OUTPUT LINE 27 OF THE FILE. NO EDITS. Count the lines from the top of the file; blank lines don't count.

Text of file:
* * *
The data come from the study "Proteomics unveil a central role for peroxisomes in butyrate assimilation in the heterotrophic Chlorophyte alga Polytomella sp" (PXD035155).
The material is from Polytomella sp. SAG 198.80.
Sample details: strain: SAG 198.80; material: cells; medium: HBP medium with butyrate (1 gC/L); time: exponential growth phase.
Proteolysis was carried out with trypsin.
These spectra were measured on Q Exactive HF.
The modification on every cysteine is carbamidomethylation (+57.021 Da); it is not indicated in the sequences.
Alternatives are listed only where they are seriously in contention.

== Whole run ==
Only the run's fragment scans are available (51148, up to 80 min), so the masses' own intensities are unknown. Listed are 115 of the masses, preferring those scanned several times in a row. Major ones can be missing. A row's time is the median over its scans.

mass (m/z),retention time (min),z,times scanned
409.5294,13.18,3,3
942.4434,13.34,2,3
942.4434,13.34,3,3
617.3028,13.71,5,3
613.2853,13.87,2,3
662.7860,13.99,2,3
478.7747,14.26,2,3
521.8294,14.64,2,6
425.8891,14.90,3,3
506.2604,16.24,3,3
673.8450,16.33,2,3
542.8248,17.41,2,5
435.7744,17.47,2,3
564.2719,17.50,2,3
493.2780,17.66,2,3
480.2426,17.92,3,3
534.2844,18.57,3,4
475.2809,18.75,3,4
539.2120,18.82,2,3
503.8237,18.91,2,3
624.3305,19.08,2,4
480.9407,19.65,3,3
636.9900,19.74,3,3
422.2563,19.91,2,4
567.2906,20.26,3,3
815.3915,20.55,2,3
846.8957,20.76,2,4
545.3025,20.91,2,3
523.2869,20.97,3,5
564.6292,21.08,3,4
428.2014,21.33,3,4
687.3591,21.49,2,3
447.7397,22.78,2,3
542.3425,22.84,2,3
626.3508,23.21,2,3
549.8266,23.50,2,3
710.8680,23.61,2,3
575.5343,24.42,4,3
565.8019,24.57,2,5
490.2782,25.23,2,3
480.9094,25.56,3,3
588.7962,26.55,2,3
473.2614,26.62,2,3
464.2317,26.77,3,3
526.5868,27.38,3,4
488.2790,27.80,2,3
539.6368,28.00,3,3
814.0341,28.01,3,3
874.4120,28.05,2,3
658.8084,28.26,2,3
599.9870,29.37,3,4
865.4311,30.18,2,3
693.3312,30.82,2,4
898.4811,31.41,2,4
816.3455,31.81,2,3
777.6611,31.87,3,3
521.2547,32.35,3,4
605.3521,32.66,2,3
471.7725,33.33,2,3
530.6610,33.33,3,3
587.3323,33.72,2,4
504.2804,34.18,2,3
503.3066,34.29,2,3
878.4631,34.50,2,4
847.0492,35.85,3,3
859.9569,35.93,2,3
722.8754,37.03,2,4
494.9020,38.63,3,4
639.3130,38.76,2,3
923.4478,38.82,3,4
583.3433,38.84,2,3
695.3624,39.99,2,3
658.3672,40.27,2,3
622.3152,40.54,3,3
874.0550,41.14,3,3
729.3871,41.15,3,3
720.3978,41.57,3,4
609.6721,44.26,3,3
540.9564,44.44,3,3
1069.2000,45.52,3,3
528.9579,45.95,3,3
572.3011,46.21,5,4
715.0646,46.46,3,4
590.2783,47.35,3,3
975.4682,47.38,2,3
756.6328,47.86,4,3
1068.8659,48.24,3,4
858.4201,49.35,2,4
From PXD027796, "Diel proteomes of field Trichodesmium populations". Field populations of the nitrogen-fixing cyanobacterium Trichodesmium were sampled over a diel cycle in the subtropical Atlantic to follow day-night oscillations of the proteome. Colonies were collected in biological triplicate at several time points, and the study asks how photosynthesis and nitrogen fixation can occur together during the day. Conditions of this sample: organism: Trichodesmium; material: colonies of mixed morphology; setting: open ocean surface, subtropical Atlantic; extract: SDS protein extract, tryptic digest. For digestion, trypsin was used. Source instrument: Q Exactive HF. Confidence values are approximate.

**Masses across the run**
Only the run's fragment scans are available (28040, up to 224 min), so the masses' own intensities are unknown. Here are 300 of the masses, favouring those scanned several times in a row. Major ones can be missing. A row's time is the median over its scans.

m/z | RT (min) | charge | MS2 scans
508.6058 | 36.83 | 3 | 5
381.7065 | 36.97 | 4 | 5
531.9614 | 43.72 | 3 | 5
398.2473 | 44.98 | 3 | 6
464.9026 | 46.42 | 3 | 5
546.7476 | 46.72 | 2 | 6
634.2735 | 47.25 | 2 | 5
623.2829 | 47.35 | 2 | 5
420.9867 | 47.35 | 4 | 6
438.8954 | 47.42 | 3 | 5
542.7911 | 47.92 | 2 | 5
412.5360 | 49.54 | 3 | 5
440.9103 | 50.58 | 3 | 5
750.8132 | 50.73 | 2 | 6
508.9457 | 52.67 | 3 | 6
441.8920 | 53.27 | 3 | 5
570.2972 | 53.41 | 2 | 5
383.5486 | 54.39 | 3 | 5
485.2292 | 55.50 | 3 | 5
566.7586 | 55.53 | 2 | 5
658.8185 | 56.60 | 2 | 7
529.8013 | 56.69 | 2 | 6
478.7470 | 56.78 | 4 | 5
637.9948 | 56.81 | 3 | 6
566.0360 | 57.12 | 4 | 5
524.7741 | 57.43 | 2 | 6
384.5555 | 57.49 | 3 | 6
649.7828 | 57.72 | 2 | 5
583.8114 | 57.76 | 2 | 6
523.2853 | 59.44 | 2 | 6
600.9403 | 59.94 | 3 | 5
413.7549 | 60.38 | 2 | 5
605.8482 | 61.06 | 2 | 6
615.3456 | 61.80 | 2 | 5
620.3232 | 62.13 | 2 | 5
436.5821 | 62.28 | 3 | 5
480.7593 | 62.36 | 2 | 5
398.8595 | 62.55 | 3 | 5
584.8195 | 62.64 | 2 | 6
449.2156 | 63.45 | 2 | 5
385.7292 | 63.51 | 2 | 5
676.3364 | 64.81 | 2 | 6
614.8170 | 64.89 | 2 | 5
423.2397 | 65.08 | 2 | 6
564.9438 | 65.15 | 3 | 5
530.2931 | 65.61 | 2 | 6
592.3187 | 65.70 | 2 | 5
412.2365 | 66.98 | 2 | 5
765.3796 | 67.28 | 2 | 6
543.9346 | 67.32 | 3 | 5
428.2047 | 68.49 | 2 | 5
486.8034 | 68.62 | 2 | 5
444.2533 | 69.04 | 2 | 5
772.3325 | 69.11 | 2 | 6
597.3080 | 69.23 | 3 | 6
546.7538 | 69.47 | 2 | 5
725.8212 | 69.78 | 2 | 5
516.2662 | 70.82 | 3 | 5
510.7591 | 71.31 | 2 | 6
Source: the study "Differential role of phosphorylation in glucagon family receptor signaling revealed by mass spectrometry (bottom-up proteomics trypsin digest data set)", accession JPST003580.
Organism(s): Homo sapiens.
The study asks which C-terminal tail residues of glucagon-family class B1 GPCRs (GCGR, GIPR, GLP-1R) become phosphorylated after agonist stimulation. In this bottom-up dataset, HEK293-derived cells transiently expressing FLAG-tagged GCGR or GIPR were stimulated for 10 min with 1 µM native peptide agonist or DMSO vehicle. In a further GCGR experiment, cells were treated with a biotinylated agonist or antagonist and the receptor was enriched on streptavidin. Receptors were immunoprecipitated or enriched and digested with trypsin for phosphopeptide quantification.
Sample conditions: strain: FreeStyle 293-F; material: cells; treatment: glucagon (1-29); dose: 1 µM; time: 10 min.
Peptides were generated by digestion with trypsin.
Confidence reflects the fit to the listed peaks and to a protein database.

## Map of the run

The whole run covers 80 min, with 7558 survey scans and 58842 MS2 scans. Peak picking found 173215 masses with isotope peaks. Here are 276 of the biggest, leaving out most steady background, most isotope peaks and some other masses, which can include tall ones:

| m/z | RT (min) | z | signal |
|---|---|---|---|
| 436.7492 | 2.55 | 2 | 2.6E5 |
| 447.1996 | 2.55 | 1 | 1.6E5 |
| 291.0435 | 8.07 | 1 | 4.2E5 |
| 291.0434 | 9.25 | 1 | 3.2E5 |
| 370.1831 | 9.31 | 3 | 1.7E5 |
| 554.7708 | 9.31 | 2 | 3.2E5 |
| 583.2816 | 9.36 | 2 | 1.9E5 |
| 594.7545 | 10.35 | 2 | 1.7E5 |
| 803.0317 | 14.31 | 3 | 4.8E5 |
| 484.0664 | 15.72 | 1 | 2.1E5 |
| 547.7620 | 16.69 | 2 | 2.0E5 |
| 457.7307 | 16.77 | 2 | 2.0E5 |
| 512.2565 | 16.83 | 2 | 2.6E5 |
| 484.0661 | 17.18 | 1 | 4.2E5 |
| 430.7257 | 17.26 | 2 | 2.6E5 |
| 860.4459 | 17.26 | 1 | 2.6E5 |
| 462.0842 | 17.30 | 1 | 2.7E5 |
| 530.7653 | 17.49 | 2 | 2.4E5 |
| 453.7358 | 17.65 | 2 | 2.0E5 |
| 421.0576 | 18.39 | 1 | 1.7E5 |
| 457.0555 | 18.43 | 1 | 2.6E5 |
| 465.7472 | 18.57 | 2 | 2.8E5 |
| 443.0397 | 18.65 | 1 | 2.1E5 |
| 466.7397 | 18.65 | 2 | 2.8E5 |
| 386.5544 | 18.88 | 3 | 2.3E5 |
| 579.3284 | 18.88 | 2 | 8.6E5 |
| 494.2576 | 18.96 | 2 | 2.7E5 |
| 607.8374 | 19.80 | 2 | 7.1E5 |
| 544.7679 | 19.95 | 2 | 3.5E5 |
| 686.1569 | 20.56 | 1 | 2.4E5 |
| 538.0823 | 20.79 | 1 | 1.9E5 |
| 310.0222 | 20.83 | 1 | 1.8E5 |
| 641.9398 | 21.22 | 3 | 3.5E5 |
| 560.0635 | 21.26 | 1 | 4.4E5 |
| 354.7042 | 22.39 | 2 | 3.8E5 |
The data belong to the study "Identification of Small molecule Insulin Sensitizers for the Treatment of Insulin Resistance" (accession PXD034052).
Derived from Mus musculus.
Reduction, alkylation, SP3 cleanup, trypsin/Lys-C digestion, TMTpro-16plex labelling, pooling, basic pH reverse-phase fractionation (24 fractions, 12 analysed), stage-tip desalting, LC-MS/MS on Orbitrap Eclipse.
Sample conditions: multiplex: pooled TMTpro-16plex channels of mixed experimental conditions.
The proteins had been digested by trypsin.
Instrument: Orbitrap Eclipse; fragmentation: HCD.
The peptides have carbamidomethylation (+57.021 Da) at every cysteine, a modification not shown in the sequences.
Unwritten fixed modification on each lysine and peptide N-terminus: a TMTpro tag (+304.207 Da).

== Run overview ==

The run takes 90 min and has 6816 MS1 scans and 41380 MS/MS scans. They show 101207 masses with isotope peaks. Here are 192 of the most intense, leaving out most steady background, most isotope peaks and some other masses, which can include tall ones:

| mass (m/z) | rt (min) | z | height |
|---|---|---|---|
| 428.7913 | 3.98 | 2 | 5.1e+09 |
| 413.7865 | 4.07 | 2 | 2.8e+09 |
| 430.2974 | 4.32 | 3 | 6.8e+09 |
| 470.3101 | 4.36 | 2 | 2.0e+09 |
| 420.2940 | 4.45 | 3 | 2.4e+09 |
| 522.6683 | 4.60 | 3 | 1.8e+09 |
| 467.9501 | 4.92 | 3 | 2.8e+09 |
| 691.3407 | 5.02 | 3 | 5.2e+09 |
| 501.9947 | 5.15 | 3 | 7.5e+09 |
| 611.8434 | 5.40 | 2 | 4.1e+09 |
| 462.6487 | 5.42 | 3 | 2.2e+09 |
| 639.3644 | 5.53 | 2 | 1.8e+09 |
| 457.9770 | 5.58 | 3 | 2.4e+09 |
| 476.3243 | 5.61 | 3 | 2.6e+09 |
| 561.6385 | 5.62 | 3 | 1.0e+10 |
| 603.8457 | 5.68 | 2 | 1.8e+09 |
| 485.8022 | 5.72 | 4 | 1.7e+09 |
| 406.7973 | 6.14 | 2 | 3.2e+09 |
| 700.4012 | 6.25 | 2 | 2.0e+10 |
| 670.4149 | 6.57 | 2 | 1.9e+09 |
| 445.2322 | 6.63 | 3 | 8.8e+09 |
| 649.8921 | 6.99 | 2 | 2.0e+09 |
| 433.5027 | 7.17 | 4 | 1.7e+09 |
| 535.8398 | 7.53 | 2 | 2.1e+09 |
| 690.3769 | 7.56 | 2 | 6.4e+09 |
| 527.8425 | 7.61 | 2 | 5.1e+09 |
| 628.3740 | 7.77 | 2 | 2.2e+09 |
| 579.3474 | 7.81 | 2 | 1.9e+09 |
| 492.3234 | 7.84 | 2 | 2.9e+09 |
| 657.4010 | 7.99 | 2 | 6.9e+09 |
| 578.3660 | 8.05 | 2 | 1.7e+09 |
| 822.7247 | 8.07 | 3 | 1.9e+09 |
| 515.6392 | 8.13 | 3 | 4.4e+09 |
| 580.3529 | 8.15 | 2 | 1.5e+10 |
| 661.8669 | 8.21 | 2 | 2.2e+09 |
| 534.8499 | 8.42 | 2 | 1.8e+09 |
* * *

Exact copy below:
534.2844,18.57,3,4